Hell yes, the drywall guys just finished up, and now I can go home. Only 11.5 hours spent here today.

Is this the flooring used in slaughterhouses?

My beautiful (but very red) Stonhard flooring was completed today.
Tomorrow the equipment setup starts. Finally!!!

Thursday, November 29, 2007

New Logo / Art Direction

You probably noticed a slightly different look to the blog-- there's actually a logo on the page. My older brother Casey designed the original logo, and Randy Mosher took it in a slightly different direction. I like both of them, but I've been told the new one is a bit friendlier. The shape of the shield it is in front of is a silhouette of the label design for one of our labels. I put the two together, so don't blame Randy if nothing is centered and it looks like crap.

By the way, I just wanted to thank Randy publicly on his great work with my labels and branding. Randy is a very talented artist who understands the craft brewing industry very well, and I hear his homebrew isn't half bad either.

Framing Complete And Lots of Other Stuff

Yet another milestone (there will be lots of those coming in the next few weeks)-- the vestibule has been framed, the city inspected it a few hours ago, and dry wall is going in today.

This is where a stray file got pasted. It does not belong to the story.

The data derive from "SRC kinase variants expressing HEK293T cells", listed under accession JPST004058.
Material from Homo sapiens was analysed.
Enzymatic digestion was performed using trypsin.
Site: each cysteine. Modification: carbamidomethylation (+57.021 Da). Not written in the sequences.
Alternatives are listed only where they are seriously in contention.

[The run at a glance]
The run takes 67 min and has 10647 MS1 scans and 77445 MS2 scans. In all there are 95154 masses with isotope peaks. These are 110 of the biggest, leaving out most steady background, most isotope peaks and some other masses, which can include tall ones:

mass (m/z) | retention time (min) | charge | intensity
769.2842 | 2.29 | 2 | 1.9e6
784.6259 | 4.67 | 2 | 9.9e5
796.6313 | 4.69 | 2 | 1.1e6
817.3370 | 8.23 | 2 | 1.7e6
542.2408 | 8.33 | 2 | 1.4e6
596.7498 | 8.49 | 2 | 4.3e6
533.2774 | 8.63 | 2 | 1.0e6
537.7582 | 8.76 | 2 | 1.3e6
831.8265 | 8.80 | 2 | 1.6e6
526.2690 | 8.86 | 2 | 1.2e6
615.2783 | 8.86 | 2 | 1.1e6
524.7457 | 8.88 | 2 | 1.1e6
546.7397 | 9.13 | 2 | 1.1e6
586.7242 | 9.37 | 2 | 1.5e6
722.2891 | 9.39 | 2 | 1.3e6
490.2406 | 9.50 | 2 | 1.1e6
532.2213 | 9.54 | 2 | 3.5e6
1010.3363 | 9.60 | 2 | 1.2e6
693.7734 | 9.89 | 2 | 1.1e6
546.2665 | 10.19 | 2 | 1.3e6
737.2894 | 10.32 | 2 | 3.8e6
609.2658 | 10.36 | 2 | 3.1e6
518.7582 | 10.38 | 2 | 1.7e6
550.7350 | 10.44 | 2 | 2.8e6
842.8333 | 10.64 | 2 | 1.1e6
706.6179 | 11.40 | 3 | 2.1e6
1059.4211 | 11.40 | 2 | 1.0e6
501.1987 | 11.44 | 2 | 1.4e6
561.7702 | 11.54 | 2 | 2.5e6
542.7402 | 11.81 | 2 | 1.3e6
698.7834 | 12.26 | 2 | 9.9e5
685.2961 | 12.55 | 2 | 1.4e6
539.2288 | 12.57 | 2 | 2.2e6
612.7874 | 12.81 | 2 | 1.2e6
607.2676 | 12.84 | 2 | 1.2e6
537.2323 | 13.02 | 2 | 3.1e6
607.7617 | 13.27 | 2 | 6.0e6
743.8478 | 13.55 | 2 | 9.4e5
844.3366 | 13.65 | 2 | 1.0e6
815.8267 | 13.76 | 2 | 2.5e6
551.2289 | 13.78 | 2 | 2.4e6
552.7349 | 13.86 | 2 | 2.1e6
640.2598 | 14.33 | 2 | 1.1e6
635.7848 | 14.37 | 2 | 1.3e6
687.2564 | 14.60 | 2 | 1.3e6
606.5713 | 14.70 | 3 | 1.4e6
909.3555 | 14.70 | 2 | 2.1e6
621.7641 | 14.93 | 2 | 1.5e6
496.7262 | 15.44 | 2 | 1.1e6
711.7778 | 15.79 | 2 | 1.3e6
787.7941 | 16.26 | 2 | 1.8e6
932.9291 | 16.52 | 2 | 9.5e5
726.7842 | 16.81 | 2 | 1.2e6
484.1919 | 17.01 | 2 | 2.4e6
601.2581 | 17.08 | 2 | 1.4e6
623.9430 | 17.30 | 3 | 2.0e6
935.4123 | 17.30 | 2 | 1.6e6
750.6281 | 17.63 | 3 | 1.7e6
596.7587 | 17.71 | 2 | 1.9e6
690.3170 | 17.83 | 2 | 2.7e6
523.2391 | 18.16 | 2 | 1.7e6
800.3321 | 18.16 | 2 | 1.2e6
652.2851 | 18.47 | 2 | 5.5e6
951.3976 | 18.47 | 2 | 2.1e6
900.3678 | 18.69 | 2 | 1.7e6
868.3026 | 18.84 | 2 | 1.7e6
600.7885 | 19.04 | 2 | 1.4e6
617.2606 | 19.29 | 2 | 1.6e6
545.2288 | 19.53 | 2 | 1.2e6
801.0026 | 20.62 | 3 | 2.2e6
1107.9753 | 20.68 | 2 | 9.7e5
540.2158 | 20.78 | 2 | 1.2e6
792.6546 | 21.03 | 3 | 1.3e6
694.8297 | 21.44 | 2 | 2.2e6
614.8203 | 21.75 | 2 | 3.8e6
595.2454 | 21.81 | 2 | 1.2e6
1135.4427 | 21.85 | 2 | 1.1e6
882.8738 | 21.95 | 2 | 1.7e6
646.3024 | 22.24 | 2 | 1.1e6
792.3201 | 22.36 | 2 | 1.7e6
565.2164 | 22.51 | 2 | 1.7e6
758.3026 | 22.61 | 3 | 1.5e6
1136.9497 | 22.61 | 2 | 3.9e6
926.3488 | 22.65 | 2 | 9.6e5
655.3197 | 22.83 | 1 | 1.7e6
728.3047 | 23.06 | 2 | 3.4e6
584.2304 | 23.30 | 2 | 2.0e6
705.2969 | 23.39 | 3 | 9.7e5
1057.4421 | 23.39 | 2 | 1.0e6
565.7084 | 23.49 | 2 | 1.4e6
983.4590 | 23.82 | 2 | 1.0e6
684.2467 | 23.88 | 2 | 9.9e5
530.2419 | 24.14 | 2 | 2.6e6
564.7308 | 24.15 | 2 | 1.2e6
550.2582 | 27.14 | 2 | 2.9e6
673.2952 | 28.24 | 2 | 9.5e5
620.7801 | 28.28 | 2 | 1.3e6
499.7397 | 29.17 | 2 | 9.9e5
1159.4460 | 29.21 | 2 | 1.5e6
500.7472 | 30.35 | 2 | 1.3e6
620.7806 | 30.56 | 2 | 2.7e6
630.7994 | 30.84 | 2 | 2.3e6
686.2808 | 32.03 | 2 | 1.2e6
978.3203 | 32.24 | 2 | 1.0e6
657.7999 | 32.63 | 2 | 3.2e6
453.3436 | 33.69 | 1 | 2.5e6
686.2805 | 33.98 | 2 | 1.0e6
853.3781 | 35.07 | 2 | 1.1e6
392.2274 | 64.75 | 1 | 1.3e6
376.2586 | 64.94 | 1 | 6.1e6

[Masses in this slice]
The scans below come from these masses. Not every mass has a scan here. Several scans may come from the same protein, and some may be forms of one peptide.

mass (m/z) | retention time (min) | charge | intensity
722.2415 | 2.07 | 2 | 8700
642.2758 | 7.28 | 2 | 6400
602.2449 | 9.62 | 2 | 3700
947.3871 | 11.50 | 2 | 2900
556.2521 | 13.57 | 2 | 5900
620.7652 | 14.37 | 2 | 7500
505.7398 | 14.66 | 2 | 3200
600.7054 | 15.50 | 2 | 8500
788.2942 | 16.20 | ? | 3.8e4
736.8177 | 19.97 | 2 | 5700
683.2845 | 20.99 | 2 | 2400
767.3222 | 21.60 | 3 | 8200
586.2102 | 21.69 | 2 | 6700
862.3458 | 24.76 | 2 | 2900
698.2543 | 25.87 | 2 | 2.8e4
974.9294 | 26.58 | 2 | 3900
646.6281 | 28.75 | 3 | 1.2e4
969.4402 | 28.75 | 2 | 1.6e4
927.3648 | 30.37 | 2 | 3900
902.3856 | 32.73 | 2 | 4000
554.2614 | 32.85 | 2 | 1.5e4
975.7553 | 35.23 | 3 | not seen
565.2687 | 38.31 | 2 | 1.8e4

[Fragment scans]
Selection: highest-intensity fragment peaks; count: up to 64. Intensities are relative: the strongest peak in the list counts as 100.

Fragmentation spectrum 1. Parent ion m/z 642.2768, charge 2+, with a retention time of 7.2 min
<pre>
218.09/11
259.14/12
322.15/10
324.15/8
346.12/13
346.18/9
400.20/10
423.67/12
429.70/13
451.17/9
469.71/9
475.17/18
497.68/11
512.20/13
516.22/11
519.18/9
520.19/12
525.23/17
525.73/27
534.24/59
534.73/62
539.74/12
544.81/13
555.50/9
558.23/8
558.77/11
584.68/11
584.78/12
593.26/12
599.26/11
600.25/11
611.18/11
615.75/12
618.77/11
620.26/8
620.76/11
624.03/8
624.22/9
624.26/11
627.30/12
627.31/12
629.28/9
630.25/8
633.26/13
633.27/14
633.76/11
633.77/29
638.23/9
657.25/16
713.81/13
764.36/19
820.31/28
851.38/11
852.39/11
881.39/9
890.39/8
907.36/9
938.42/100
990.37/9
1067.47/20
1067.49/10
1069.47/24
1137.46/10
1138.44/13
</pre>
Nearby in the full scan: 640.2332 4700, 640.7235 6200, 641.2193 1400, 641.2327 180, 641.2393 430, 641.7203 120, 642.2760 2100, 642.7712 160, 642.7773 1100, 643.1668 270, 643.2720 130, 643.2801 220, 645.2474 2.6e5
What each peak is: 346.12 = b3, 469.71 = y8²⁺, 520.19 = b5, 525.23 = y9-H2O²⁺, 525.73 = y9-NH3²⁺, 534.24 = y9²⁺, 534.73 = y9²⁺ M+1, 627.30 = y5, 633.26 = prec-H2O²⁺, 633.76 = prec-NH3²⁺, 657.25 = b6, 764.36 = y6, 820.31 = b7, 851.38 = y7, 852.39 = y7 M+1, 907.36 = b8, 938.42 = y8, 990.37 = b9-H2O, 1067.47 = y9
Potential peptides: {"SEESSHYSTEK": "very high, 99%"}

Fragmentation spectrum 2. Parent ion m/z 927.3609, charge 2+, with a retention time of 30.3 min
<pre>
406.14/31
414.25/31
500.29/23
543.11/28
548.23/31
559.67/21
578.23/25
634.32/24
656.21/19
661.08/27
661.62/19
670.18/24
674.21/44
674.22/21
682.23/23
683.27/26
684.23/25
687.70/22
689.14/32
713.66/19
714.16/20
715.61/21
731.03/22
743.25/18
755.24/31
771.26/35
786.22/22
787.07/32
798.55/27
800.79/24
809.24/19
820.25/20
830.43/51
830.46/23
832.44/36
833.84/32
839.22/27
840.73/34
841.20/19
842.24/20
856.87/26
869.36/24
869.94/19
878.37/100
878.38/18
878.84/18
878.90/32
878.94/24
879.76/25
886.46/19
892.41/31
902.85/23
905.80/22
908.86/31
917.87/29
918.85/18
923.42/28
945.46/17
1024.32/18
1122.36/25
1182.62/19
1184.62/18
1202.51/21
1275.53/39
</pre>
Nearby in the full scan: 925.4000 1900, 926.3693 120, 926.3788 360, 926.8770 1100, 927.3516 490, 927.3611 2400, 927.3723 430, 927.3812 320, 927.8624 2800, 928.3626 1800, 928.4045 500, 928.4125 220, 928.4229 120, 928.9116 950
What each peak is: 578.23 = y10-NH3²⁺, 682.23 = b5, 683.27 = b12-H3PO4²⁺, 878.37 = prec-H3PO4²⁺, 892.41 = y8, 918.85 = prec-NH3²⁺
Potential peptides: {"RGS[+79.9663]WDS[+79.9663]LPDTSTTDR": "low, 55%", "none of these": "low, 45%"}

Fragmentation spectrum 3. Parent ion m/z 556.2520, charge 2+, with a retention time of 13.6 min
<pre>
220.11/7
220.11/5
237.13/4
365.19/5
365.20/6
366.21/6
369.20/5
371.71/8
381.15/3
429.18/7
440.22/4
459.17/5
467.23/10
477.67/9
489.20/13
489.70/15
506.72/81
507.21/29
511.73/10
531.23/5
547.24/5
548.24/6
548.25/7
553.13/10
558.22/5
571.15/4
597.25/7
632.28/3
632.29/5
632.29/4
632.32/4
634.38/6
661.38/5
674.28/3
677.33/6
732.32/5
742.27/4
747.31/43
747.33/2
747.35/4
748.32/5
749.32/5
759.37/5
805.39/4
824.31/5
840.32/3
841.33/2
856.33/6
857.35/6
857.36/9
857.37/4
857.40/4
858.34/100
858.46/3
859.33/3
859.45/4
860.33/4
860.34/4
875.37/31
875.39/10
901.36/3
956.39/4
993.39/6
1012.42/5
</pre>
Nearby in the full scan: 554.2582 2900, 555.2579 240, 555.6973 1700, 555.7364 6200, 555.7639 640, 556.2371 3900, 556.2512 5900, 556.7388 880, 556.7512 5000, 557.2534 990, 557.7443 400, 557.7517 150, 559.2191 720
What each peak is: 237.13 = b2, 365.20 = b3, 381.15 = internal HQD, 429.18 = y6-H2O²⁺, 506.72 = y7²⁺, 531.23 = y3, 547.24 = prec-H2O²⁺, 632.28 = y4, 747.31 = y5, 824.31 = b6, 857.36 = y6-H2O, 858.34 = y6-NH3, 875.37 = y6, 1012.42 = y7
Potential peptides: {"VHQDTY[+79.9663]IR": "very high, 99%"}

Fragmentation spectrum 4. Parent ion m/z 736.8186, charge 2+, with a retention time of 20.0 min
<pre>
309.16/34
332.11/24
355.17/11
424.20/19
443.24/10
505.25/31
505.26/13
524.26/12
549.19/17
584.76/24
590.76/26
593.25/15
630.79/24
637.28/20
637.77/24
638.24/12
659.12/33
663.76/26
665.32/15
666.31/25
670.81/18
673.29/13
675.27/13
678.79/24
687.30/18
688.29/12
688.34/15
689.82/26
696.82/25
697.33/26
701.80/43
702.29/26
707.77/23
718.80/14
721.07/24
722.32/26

The plumbers are currently installing the copper piping for my sink area, and this area will be drywalled at the same time as the vestibule.

Tomorrow insulation will be replaced for half of the warehouse. They'll have to come out twice because the other side of the warehouse is packed with brewing equipment and bottles, so once the equipment is put into its final spot, I'll move all of the bottles outside and they will finish the insulation for the rest of the space.

This Monday and perhaps Tuesday the Stonhard urethane (UT) flooring is going in. Once it is in, I'll be able to start putting tanks where they belong and start connecting everything.

Another exciting event on Monday-- Tyler begins working for The Bruery. He will be much needed in setting up the brewing equipment and getting miscellaneous tasks done before Christmas so we can get our first batch brewed on January 2nd. There's a lot of things to do, and one minor omission could hold up the first batches by a few weeks, so Tyler will be of great help in getting things done. He appears to be excited about doing whatever it takes to get the doors open, so I know he will be a pleasure to work with.

Speaking of brewing our first batch on January 2nd, that leaves only 34 days to finish everything up. In reality, I only have 22 days to get everything done and pass inspections as after Dec. 21st, nothing will get done. The City is closed from Dec. 22nd until January 2nd, and I imagine the OC health department has a similar schedule. Did I say January 2nd we'd brew the first batch?

Wish me luck!

Friday, November 23, 2007

Mashtun has legs

Since my last cell phone blog entry worked so well, I'll continue to